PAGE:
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coin

  • Object type

  • Museum number

    2002,0102.4960

  • Denomination

    • denarius
  • Description

    Silver coin.(obverse) Herald, in long robe and feathered helmet, standing left, holding winged caduceus in right hand and round shield on which six-pointed star in left hand.
    (reverse) Head of deified Julius Caesar, laureate, right; above, comet with four rays and a tail.

  • State

    • Roman Empire
  • Authority

  • Culture/period

  • Date

    • 17BC
  • Production place

  • Materials

  • Dimensions

    • Weight: 3.74 grammes
    • Die-axis: 5 o'clock
  • Inscriptions

      • Inscription Type

        inscription
      • Inscription Position

        obverse
      • Inscription Language

        Latin
      • Inscription Content

        AVGVST DIVI F LVDOS SAE
      • Inscription Comment

        anti-clockwise
      • Inscription Type

        inscription
      • Inscription Position

        reverse
      • Inscription Language

        Latin
      • Inscription Content

        M SA[NQVI]NIVS III VIR
      • Inscription Comment

        clockwise
  • Curator's comments

    This type is in commemoration of the "Ludi Saeculares", the Saecular Games celebrated by Augustus in 17 BC to mark the commencement of a "New Age" inaugurated by the Divine Julius and now brought to fruition by his heir.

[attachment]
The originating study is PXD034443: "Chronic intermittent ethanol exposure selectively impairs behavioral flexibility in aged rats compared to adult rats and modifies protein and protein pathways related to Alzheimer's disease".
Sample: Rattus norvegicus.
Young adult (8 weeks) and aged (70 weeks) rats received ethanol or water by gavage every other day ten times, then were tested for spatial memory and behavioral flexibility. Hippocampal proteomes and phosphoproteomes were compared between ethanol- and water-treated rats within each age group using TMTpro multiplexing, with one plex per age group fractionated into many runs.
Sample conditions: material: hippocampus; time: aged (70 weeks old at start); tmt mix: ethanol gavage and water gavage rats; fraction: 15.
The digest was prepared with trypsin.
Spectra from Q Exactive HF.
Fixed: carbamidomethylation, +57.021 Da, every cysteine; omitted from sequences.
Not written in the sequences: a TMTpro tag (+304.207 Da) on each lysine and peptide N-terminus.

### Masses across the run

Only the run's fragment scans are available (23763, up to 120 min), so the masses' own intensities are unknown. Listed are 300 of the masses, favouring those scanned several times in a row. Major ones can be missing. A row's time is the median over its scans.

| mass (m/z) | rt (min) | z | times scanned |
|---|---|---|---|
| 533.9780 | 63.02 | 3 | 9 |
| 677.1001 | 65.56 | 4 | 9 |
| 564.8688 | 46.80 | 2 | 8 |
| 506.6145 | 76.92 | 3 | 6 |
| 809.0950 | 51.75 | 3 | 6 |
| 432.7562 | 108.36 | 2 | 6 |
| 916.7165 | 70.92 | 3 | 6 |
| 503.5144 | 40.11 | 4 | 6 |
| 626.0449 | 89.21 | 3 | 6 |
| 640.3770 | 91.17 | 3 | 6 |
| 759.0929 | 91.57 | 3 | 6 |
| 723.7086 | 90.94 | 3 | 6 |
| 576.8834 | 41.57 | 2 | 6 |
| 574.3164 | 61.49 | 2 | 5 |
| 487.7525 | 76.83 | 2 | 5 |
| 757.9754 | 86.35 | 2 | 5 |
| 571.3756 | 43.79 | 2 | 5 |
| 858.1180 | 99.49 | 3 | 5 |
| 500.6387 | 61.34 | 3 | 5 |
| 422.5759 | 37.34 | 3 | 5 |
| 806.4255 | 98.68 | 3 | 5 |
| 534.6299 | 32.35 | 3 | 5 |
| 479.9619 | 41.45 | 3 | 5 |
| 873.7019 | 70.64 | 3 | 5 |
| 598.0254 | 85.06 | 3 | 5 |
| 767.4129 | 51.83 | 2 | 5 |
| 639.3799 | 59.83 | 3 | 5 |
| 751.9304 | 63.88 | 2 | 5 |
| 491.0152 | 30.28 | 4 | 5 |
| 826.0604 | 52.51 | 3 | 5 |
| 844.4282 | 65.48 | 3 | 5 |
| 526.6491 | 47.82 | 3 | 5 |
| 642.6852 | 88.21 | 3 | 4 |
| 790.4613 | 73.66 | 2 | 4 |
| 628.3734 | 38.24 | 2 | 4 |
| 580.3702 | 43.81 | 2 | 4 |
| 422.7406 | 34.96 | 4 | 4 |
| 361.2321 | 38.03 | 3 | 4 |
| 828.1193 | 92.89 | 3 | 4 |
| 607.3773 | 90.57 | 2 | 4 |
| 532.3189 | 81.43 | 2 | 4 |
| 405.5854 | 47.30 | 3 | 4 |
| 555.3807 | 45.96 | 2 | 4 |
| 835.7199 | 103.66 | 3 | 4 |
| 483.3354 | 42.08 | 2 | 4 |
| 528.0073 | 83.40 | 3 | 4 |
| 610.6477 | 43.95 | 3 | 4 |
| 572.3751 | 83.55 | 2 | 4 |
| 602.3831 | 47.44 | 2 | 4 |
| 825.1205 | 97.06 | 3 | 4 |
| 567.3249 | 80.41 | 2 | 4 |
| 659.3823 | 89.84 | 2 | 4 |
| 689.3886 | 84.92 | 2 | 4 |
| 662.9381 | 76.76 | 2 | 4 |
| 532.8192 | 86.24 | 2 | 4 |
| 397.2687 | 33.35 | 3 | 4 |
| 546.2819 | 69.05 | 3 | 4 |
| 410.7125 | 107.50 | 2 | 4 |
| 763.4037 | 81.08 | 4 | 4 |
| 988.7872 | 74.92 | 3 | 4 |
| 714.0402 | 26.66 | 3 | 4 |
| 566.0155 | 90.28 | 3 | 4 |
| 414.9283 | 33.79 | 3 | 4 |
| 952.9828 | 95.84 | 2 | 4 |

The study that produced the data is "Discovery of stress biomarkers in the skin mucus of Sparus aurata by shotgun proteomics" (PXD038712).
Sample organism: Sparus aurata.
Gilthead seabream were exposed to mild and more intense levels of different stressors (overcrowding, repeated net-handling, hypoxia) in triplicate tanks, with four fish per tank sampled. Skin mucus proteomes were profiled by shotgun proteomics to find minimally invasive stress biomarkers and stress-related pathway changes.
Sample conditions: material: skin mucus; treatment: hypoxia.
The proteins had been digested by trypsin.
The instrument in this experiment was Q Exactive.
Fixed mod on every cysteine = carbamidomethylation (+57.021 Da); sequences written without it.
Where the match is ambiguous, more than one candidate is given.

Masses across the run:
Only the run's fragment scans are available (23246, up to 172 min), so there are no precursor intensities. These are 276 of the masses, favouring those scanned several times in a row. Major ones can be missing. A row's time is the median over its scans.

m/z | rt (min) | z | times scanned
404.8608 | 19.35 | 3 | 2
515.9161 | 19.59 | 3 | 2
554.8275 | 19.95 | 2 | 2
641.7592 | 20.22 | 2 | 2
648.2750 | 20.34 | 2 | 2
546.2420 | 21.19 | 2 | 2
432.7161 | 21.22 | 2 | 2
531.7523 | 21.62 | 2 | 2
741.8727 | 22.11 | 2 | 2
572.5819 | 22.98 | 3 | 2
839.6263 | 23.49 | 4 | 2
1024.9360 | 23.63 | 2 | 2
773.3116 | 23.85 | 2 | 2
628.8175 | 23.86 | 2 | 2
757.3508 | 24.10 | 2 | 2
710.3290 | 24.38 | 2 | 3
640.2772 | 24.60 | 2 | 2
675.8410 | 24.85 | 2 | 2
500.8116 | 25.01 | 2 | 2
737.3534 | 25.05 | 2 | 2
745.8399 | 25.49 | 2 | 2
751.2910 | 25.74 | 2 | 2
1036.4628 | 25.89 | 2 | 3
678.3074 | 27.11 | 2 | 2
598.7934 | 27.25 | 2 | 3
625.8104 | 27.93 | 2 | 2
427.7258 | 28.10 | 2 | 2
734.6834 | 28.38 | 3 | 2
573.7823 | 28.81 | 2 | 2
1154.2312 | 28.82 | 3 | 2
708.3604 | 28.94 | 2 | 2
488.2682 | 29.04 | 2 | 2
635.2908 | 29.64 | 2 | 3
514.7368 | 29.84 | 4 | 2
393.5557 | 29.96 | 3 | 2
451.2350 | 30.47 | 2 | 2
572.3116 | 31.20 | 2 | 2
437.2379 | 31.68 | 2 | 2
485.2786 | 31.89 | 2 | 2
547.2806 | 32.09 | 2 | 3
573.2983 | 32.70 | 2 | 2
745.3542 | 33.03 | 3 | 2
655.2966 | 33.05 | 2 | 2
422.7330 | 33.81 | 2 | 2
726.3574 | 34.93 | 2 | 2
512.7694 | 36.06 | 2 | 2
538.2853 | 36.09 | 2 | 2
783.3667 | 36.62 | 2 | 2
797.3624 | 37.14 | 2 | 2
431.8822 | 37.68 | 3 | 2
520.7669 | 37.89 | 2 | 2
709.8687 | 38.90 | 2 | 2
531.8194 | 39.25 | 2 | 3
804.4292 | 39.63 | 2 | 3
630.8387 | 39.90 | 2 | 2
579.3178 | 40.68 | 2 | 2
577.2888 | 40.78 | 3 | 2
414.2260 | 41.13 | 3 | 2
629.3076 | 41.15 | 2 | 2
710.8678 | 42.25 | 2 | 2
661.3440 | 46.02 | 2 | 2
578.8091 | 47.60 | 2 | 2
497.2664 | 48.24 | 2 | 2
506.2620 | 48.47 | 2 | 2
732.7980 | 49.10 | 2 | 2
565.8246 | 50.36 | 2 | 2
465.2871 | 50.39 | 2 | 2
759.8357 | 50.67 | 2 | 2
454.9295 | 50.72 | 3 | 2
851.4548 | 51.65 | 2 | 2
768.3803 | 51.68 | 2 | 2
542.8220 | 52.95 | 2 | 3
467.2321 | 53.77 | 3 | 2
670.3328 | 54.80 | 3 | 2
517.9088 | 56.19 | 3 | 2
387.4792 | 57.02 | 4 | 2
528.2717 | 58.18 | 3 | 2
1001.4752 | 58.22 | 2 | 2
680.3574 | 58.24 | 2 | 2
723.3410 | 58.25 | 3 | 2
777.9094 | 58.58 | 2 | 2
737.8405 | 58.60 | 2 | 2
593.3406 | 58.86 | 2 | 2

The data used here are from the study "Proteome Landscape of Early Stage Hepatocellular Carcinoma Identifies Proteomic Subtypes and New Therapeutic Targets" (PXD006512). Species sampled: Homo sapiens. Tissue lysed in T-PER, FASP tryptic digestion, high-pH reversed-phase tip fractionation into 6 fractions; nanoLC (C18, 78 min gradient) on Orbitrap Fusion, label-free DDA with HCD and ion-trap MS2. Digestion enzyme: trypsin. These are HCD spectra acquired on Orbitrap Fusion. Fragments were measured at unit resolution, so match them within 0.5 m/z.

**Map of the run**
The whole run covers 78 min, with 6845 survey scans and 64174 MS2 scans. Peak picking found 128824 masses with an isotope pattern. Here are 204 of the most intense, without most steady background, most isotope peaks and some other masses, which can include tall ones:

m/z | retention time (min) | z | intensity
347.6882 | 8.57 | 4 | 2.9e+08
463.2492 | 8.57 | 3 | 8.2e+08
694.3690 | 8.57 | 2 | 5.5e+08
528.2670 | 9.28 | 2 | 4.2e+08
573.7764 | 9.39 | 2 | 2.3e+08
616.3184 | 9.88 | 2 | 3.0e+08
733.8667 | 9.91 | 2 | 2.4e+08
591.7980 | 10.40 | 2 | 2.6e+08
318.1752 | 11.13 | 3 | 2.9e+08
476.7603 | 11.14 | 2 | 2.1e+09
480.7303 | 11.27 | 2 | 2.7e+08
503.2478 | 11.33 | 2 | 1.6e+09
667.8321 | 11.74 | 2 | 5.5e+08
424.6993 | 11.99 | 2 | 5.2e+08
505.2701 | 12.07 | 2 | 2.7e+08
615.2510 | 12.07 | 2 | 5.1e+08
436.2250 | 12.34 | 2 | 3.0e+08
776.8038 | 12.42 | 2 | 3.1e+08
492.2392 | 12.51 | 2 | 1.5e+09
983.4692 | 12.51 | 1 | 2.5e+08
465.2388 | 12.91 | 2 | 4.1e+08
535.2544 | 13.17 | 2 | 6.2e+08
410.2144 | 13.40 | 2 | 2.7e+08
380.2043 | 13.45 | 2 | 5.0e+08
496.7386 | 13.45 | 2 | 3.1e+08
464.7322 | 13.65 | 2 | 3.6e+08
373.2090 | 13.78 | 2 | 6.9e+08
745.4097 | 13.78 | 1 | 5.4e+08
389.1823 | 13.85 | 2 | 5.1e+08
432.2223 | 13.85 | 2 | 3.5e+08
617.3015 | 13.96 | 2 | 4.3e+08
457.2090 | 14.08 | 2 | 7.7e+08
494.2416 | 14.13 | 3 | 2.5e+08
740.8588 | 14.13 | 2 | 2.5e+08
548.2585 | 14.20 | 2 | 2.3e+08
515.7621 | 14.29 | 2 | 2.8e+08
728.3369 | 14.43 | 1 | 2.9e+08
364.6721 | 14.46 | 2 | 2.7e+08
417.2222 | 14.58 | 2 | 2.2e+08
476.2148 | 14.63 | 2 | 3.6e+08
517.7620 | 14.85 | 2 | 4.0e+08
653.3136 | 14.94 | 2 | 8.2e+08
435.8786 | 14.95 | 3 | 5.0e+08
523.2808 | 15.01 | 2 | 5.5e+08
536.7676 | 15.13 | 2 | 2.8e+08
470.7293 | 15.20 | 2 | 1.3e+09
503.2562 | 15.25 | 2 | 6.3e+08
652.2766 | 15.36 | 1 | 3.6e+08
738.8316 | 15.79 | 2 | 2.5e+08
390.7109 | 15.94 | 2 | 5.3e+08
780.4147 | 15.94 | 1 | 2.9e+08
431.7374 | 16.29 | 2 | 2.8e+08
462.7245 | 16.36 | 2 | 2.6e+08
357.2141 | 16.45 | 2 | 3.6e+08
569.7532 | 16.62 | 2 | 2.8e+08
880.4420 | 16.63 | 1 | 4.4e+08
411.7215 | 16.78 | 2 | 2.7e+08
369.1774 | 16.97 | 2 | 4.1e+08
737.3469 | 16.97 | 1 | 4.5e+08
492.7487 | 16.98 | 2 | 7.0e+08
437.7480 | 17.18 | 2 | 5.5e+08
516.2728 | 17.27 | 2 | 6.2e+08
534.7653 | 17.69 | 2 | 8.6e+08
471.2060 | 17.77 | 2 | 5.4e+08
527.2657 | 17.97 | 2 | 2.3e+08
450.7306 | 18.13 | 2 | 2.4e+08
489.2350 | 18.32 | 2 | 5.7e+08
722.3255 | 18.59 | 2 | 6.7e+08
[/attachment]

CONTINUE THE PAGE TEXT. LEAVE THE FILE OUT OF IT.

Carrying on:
The youthful head on the reverse has usually been interpreted as that of a rejuvenated Caesar, on the evidence of the comet ("sidus Iulium") which surmounts the portrait. However, there is clearly no resemblance to the late dictator and it seems more satisfactory to regard it is a personification of the "New Age" itself, endowed, like so many of the divine images of Augustus' reign, with the features of the emperor

    The star with the top of the head of the divine Julius, representing the comet which was visible shortly after its assassination by Brutus and its accomplices with Ides of March.

    SUETONIUS, Life of the twelve Caesars, Caesar, LXXXVII: “… during first plays which celebrated in its honour, after its apotheosis, Augustus, its heir, a comet, who appeared around the eleventh hour, shone during seven days consecutive and it was believed that it was the heart of Caesar admitted with the sky: for this reason it is represented with a star above its head.”

    More 

  • Bibliography

    • RIC1 340, p.66 (type) bibliographic details
  • Location

    Not on display

  • Subjects

  • Associated names

  • Acquisition name

  • Acquisition date

    2002

  • Department

    Coins & Medals

  • Registration number

    2002,0102.4960

Silver coin.

Obverse & Reverse

Image description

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Object reference number: CGR219932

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